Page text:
The Limits to Growth predicted the demise of economic growth back in 1972. Though the book received much criticism since then, Graham Turner recently confirmed that current development follows the patterns predicted by the book.

But there’s one problem, which is well-known to economists in growth economics. The resource ceiling ignores technology as the capacity to switch between limited resources. The confirmatory evidences Turner found belong to the upcoming trend. Indeed, the world economy consumes more oil and food. It’s okay. Bad things are supposed to happen when the economy per capita will be unable to consume more goods and services.

And the model hasn’t yet confirmed these bad expectations. It’s unlikely to. When some resource becomes scarcer, its price increases, and humans demand more efficient technologies, like energy-saving appliances and fuel-efficient cars. The world had an oil price shock already in the 1970s. It made better air conditioning and small cars popular even in the US.

The limit of growth comes not from too little oil, but from too much oil. Everyone invests in oil technologies for more than a century because no one sees a cheaper and more abundant resource. These investments made fossil fuels very efficient and attractive. Alternative energy can hardly compete with them.

Fossil fuels impose indirect costs, affect the environment, and crowd out investments into alternative energy. They are difficult to deal with. And their prices go down, thanks to fracking and other extraction methods.

Technologies may save the world from running out of oil, but they’re themselves powerful enough to slow down development. Nuclear weapon is making troubles around for more than 60 years. Hitler nearly obtained the atomic bomb. And Germany would get it not by surprise, like a terrorist organization, but because it was one of the most developed societies in the world before the 30s. Technologies aren’t safe in the hands of most advanced and democratic countries.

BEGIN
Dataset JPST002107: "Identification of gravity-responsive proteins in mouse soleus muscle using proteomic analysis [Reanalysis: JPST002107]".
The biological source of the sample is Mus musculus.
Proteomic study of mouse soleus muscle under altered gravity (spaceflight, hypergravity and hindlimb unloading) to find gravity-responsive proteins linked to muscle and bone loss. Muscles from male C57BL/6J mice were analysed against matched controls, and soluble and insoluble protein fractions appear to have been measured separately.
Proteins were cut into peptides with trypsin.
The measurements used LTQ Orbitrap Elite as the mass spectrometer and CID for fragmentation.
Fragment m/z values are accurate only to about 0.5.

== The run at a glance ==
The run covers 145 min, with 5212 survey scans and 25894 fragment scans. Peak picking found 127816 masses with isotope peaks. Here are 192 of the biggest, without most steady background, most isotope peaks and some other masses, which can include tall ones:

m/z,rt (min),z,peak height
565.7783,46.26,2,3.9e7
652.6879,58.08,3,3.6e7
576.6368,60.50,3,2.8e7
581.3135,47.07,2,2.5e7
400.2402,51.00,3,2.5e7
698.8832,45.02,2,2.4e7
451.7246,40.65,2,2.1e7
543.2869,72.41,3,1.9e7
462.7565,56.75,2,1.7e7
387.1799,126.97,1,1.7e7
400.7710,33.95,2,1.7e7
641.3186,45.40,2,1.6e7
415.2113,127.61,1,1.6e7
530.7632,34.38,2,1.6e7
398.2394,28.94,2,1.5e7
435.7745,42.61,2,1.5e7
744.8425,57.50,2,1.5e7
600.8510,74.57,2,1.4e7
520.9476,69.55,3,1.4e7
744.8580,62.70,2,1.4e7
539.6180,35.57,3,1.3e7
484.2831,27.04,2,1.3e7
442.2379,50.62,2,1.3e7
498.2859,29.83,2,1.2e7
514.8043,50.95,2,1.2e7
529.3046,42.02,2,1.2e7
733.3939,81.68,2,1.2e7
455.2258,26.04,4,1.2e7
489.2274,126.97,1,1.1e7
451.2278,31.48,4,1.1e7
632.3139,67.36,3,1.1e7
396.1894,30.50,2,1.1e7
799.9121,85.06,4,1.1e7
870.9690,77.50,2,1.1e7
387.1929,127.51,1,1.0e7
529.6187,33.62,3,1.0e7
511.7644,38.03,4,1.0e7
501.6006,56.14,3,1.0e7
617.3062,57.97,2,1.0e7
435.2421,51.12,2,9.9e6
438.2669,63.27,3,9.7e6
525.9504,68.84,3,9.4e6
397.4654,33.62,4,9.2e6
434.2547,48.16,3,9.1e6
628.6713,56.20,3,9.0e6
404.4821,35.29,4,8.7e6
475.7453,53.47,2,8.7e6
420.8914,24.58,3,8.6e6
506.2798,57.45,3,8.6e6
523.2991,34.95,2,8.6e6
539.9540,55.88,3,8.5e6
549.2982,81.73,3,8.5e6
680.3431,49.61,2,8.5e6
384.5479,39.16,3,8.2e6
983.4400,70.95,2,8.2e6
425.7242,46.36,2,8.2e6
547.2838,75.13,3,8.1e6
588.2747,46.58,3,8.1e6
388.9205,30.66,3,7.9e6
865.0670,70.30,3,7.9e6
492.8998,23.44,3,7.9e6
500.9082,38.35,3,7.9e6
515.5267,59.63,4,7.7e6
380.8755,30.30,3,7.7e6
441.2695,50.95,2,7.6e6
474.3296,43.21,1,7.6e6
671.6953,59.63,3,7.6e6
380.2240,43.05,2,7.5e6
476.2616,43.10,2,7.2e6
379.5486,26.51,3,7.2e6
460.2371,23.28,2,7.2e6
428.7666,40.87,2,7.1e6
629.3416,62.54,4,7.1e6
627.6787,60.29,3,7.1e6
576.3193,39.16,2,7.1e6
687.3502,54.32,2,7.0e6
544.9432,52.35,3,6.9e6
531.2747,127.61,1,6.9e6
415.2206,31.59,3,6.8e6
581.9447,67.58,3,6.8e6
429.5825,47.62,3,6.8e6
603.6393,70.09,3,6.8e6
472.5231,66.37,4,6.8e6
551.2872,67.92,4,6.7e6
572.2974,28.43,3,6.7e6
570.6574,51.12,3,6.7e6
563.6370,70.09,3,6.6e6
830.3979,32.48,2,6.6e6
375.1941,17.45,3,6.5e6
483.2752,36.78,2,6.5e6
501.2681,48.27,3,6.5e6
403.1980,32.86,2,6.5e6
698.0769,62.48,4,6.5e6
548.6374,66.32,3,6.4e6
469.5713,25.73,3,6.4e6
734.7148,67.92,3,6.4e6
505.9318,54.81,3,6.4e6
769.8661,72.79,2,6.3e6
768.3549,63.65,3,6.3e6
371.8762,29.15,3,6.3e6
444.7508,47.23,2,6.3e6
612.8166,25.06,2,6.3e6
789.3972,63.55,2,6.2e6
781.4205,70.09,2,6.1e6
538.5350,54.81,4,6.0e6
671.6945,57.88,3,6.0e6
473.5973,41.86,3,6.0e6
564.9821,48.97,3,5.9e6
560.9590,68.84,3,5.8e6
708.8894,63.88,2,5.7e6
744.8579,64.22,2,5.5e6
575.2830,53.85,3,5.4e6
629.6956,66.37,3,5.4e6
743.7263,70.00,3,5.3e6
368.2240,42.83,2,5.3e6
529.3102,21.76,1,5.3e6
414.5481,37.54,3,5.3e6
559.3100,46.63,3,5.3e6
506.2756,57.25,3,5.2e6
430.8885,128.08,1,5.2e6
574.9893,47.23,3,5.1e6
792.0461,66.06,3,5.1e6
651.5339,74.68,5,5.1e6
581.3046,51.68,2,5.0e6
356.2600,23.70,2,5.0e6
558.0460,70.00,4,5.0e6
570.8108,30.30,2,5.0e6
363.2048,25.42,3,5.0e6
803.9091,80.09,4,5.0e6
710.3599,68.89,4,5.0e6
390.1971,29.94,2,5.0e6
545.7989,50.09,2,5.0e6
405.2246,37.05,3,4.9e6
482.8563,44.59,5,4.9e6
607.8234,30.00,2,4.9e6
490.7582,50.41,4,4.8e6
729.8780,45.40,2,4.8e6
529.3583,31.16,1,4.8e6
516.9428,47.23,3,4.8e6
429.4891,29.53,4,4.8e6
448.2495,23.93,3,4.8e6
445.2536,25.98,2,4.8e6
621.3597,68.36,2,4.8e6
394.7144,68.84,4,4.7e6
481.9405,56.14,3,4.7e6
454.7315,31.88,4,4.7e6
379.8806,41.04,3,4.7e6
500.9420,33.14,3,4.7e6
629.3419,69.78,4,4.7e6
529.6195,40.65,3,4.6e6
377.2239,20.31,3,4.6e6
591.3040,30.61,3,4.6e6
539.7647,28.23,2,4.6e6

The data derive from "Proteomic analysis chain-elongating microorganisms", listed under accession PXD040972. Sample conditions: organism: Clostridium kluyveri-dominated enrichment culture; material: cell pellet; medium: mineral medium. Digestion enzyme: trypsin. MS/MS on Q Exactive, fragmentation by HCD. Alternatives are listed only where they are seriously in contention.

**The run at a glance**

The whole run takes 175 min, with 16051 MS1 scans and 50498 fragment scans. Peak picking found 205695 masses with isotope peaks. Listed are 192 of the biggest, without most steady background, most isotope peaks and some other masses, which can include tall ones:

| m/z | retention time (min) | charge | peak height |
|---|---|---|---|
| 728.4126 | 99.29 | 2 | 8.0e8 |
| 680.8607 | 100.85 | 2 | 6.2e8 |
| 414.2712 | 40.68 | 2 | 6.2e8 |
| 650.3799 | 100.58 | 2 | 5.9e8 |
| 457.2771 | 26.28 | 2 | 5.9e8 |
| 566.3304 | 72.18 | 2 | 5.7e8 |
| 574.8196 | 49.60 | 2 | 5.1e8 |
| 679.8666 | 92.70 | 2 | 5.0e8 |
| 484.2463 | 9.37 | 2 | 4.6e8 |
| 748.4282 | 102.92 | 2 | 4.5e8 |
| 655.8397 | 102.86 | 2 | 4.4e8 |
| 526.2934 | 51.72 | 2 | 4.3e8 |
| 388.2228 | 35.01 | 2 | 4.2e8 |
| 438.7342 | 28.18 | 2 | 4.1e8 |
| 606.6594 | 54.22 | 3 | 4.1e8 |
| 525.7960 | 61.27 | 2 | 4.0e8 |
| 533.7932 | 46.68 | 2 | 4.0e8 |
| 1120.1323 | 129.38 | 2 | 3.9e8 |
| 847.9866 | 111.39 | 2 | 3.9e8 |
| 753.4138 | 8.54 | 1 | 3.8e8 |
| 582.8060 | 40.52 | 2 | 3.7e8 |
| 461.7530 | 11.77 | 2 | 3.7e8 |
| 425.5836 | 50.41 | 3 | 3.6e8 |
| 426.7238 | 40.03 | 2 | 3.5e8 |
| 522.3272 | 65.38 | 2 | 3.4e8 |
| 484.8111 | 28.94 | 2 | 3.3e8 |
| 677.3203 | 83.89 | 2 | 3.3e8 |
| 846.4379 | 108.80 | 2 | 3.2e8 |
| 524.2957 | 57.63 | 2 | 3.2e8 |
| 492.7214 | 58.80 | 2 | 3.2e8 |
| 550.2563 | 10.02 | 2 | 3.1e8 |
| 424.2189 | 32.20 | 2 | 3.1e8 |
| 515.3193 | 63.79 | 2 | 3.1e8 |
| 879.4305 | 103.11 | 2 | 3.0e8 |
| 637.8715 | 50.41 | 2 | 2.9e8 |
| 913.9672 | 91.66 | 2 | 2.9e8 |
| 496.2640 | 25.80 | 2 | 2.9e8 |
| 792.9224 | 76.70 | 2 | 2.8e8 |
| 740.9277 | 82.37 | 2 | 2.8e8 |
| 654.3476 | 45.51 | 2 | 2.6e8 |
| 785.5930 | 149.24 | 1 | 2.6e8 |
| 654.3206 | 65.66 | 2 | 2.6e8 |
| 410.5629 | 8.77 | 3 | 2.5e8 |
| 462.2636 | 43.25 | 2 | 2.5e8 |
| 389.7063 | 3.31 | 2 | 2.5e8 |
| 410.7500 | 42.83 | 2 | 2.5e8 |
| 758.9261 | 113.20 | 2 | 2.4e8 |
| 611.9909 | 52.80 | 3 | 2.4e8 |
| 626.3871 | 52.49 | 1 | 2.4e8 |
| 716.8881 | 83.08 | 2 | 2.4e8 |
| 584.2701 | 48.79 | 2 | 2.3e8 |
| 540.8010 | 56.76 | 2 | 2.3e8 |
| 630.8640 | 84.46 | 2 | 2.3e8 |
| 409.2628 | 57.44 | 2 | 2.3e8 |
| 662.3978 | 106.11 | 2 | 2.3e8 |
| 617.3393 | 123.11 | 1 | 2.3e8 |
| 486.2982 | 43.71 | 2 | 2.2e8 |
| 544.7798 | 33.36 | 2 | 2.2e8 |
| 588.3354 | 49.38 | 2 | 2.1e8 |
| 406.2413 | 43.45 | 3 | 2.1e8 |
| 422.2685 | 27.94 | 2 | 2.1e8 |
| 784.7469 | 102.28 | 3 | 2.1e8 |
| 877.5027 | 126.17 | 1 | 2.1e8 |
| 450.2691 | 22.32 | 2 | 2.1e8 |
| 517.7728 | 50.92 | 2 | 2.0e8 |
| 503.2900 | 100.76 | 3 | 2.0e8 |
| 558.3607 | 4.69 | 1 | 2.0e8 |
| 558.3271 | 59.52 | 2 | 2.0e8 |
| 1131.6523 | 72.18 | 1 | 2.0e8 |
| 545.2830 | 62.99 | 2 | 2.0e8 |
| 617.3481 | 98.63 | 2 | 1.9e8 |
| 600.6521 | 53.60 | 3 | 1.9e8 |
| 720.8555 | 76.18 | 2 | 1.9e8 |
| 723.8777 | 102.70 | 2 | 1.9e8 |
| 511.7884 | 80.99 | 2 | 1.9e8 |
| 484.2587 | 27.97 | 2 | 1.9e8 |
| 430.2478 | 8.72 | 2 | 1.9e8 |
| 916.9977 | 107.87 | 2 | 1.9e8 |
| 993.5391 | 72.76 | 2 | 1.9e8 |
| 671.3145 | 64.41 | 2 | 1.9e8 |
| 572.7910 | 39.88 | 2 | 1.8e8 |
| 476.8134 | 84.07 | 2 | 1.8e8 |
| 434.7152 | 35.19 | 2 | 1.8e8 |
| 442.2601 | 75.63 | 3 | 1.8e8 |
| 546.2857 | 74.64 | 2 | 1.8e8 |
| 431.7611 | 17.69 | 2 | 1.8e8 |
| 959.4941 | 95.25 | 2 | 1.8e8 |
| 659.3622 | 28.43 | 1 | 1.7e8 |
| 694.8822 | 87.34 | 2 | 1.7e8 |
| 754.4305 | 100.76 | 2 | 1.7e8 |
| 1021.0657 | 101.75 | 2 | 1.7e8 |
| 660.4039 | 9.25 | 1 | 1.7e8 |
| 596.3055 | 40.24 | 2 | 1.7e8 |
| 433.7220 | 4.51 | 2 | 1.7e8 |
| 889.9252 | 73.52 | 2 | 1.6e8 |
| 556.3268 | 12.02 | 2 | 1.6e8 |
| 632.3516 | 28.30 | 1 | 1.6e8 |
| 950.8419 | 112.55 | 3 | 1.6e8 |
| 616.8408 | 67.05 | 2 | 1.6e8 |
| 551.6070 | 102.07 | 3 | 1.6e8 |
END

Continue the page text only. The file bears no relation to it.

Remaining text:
So, the limits to growth are trickier than the finiteness of certain resources. And these limits are less predictable.

## Startups across countries

A few plots in addition to yesterday’s post on startups.

### Startups and economic development

Sources: CruchBase.com dataset and Penn World Table 7.0.

That’s not a bad fit for relations between startups and GDP. The number of startups in the dataset seems to be a good indicator of entrepreneurial activity in general.

### Startup nation

Here’s an illustration for Dan Senor and Saul Singer’s thesis about Startup Nation:
Israel has relatively more startups than the US. Tel Aviv and Silicon Valley drive the numbers for their countries, so it’s not exactly a nation-wide phenomenon. You call the book Startup City, though the result is no less impressive.

### Web data and language barriers

Like other sources based on voluntary reporting, CruchBase may have data biased on one or another way. For example, it may underrepresent countries, in which English is not a major language. And we expect a bias in favor of bigger firms. And here’s the case:

China and Russia indeed either have bigger startups on average or just underreport to CrunchBase. The latter is the case because these are exactly two major countries that stand behind a language firewall. They have their own Facebooks, Twitters, and Amazons. So, we expect them to be less active on CruchBase. More so:

The surprising break after the 90th percentile separate countries into two groups. What are the groups? Look here:

(US and UK are excluded to make the graph readable. 100+ startup countries included.)

Group 1 are countries with < 0.02 startups per 1,000 inhabitants and Group 2 are the rest. And in result Group 2 contains countries with an explicitly high role of English language. So, the break indeed looks like a language thing.

Nevertheless, language per se is not a big factor in development, so it doesn’t bias the data on GDP in a systematic way. (You can also control the very first plot for the percentage of English-speaking population.)